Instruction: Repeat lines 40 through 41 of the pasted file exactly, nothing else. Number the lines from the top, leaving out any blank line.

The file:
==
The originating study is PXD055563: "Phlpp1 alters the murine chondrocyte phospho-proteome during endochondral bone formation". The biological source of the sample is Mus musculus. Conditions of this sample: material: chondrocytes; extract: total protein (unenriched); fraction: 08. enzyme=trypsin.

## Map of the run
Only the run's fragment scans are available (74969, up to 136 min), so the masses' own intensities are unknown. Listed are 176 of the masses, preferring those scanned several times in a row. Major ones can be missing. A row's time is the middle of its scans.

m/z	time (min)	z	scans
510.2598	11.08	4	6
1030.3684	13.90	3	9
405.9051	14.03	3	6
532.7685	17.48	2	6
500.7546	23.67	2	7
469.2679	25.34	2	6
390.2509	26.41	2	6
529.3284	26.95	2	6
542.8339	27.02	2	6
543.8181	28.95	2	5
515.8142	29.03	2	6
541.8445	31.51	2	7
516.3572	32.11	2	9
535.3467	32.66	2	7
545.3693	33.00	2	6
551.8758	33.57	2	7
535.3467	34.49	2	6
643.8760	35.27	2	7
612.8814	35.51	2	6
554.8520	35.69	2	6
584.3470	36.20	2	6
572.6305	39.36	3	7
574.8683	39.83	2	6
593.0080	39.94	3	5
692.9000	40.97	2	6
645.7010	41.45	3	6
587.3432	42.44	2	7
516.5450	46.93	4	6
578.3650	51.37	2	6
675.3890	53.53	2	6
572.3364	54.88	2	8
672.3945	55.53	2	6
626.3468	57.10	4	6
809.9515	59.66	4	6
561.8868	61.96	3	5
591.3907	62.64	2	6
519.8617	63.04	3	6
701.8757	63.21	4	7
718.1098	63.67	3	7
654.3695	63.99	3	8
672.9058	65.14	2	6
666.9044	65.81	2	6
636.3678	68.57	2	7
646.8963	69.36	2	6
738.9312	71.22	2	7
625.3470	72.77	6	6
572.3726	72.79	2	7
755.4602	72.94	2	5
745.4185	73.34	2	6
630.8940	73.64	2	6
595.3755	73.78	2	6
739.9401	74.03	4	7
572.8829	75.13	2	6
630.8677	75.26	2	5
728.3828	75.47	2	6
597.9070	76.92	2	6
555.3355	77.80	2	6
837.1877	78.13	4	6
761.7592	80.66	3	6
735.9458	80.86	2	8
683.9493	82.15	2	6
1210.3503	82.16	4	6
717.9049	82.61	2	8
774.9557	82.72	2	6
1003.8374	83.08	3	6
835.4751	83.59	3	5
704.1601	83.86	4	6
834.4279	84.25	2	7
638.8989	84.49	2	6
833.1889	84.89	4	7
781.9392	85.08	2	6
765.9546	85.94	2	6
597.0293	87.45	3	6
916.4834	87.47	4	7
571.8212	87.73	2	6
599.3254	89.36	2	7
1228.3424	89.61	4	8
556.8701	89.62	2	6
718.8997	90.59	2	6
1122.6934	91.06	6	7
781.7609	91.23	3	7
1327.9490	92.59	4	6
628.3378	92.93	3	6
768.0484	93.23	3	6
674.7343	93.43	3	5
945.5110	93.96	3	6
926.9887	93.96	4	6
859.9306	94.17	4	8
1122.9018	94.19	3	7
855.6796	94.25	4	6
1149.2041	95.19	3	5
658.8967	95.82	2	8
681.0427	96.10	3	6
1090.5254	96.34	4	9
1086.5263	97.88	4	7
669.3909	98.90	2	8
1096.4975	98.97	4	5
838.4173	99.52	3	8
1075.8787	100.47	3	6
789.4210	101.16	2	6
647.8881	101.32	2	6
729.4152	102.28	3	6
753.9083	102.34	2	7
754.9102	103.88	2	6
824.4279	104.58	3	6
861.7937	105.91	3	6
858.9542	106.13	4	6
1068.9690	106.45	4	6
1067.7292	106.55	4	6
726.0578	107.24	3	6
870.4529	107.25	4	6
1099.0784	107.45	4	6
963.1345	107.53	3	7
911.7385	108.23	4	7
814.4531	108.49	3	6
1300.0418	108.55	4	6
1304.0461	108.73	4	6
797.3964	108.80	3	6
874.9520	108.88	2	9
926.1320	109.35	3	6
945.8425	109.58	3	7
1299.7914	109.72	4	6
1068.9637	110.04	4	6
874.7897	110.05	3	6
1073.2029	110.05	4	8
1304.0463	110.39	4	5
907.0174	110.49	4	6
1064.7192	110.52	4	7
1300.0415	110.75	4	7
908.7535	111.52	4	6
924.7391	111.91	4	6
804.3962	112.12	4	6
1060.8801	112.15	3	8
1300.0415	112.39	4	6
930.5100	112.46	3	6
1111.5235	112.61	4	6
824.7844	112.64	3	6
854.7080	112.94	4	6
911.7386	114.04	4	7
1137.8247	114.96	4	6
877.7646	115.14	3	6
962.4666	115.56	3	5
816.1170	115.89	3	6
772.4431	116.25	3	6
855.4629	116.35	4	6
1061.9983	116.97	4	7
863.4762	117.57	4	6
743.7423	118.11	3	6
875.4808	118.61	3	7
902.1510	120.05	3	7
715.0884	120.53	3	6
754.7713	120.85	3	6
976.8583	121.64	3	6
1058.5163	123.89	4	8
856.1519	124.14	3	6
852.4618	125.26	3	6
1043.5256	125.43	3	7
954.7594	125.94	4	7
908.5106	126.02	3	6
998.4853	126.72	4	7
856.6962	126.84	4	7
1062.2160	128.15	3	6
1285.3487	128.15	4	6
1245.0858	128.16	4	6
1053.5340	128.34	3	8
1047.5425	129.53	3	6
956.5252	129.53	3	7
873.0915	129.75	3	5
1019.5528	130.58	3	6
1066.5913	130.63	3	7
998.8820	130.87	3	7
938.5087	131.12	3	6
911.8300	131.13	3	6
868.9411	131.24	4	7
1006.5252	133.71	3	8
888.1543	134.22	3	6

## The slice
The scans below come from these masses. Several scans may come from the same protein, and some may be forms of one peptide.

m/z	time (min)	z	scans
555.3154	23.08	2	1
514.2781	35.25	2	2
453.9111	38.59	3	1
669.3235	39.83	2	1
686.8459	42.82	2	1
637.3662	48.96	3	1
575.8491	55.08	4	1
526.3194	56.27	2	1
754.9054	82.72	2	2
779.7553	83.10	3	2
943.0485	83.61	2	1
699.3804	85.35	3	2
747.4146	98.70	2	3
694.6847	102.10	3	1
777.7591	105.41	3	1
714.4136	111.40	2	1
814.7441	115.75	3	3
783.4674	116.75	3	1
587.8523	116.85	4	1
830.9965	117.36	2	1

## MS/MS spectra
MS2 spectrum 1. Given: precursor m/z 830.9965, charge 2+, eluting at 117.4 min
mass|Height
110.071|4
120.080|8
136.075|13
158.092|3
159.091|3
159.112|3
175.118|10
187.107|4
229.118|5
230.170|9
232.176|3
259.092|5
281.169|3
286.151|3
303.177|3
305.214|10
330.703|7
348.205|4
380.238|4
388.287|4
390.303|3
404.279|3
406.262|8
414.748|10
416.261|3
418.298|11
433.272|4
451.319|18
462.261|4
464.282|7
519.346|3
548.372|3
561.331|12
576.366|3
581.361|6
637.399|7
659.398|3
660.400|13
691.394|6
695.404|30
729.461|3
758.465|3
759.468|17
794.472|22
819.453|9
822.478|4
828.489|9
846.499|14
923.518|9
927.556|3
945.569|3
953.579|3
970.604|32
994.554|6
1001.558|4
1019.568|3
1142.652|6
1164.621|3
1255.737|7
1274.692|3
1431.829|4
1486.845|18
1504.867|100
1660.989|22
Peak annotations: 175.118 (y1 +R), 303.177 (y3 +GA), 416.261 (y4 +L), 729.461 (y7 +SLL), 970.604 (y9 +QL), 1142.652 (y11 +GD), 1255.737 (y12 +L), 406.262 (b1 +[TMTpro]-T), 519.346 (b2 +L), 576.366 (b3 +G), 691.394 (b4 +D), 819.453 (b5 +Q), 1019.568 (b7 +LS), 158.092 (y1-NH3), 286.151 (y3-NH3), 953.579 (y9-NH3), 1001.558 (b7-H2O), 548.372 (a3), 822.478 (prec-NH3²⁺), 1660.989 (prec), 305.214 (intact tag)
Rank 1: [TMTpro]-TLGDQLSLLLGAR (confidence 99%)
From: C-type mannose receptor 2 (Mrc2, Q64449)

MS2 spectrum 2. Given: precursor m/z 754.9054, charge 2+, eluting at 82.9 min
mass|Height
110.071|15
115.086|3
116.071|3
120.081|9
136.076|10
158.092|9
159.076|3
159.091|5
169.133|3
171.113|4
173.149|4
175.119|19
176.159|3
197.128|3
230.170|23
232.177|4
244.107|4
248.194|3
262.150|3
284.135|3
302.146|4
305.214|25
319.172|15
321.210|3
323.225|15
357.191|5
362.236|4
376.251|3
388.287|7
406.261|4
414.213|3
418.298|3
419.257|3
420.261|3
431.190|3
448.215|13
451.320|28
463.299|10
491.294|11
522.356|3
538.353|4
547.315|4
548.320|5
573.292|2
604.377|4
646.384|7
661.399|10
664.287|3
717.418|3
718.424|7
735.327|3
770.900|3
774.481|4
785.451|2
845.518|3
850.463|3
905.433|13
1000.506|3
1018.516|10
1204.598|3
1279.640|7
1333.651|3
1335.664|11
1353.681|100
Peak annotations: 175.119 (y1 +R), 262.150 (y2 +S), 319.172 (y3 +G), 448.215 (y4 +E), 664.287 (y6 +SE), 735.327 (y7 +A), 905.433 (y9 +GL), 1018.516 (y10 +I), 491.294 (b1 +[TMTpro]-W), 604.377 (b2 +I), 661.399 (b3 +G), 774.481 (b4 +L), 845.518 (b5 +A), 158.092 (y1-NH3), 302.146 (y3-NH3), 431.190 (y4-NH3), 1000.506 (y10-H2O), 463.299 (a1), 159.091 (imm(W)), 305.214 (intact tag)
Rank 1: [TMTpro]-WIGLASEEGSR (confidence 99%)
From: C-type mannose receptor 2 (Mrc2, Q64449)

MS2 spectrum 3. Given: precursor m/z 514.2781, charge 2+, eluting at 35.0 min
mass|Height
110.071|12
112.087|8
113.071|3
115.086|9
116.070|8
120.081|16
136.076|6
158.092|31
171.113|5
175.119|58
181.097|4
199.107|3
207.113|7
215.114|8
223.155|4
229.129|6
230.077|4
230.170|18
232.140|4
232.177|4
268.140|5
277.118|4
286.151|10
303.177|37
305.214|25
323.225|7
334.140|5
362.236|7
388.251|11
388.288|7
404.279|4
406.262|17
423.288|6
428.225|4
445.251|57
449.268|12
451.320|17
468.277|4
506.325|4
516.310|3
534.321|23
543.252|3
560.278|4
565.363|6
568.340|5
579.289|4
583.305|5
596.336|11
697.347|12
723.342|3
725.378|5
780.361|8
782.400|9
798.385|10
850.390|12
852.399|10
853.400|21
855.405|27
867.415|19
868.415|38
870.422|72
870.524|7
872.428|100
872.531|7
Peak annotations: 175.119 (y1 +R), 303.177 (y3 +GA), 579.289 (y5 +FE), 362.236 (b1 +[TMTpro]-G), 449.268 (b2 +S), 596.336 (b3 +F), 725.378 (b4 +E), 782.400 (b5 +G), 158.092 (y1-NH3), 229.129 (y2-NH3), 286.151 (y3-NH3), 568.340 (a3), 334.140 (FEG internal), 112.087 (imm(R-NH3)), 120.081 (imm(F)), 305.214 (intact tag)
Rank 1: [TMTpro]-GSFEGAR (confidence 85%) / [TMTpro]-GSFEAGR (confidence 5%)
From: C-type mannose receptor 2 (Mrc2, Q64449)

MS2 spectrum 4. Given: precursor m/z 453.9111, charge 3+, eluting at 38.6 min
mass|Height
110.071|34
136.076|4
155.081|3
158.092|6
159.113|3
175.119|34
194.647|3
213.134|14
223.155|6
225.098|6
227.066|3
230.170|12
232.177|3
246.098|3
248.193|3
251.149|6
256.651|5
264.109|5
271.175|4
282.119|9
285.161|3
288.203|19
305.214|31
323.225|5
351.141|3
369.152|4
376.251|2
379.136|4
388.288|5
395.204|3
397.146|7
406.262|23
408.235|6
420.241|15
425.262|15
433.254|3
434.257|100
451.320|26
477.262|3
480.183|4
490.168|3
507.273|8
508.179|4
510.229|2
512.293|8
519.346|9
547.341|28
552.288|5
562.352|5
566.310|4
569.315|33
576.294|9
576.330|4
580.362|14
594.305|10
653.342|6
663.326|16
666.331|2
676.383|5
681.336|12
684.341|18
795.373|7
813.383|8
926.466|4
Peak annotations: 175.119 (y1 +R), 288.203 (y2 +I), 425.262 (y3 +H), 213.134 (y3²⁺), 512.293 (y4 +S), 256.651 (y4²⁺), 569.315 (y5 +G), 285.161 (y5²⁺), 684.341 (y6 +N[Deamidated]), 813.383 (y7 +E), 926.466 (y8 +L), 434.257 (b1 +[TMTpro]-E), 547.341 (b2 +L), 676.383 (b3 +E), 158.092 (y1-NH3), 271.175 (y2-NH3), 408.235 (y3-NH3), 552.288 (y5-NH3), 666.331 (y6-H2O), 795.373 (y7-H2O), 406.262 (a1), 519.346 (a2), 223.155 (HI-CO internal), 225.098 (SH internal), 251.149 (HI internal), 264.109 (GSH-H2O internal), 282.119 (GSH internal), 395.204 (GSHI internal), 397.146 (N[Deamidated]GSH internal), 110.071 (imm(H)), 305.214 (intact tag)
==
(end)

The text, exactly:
591.3907	62.64	2	6
519.8617	63.04	3	6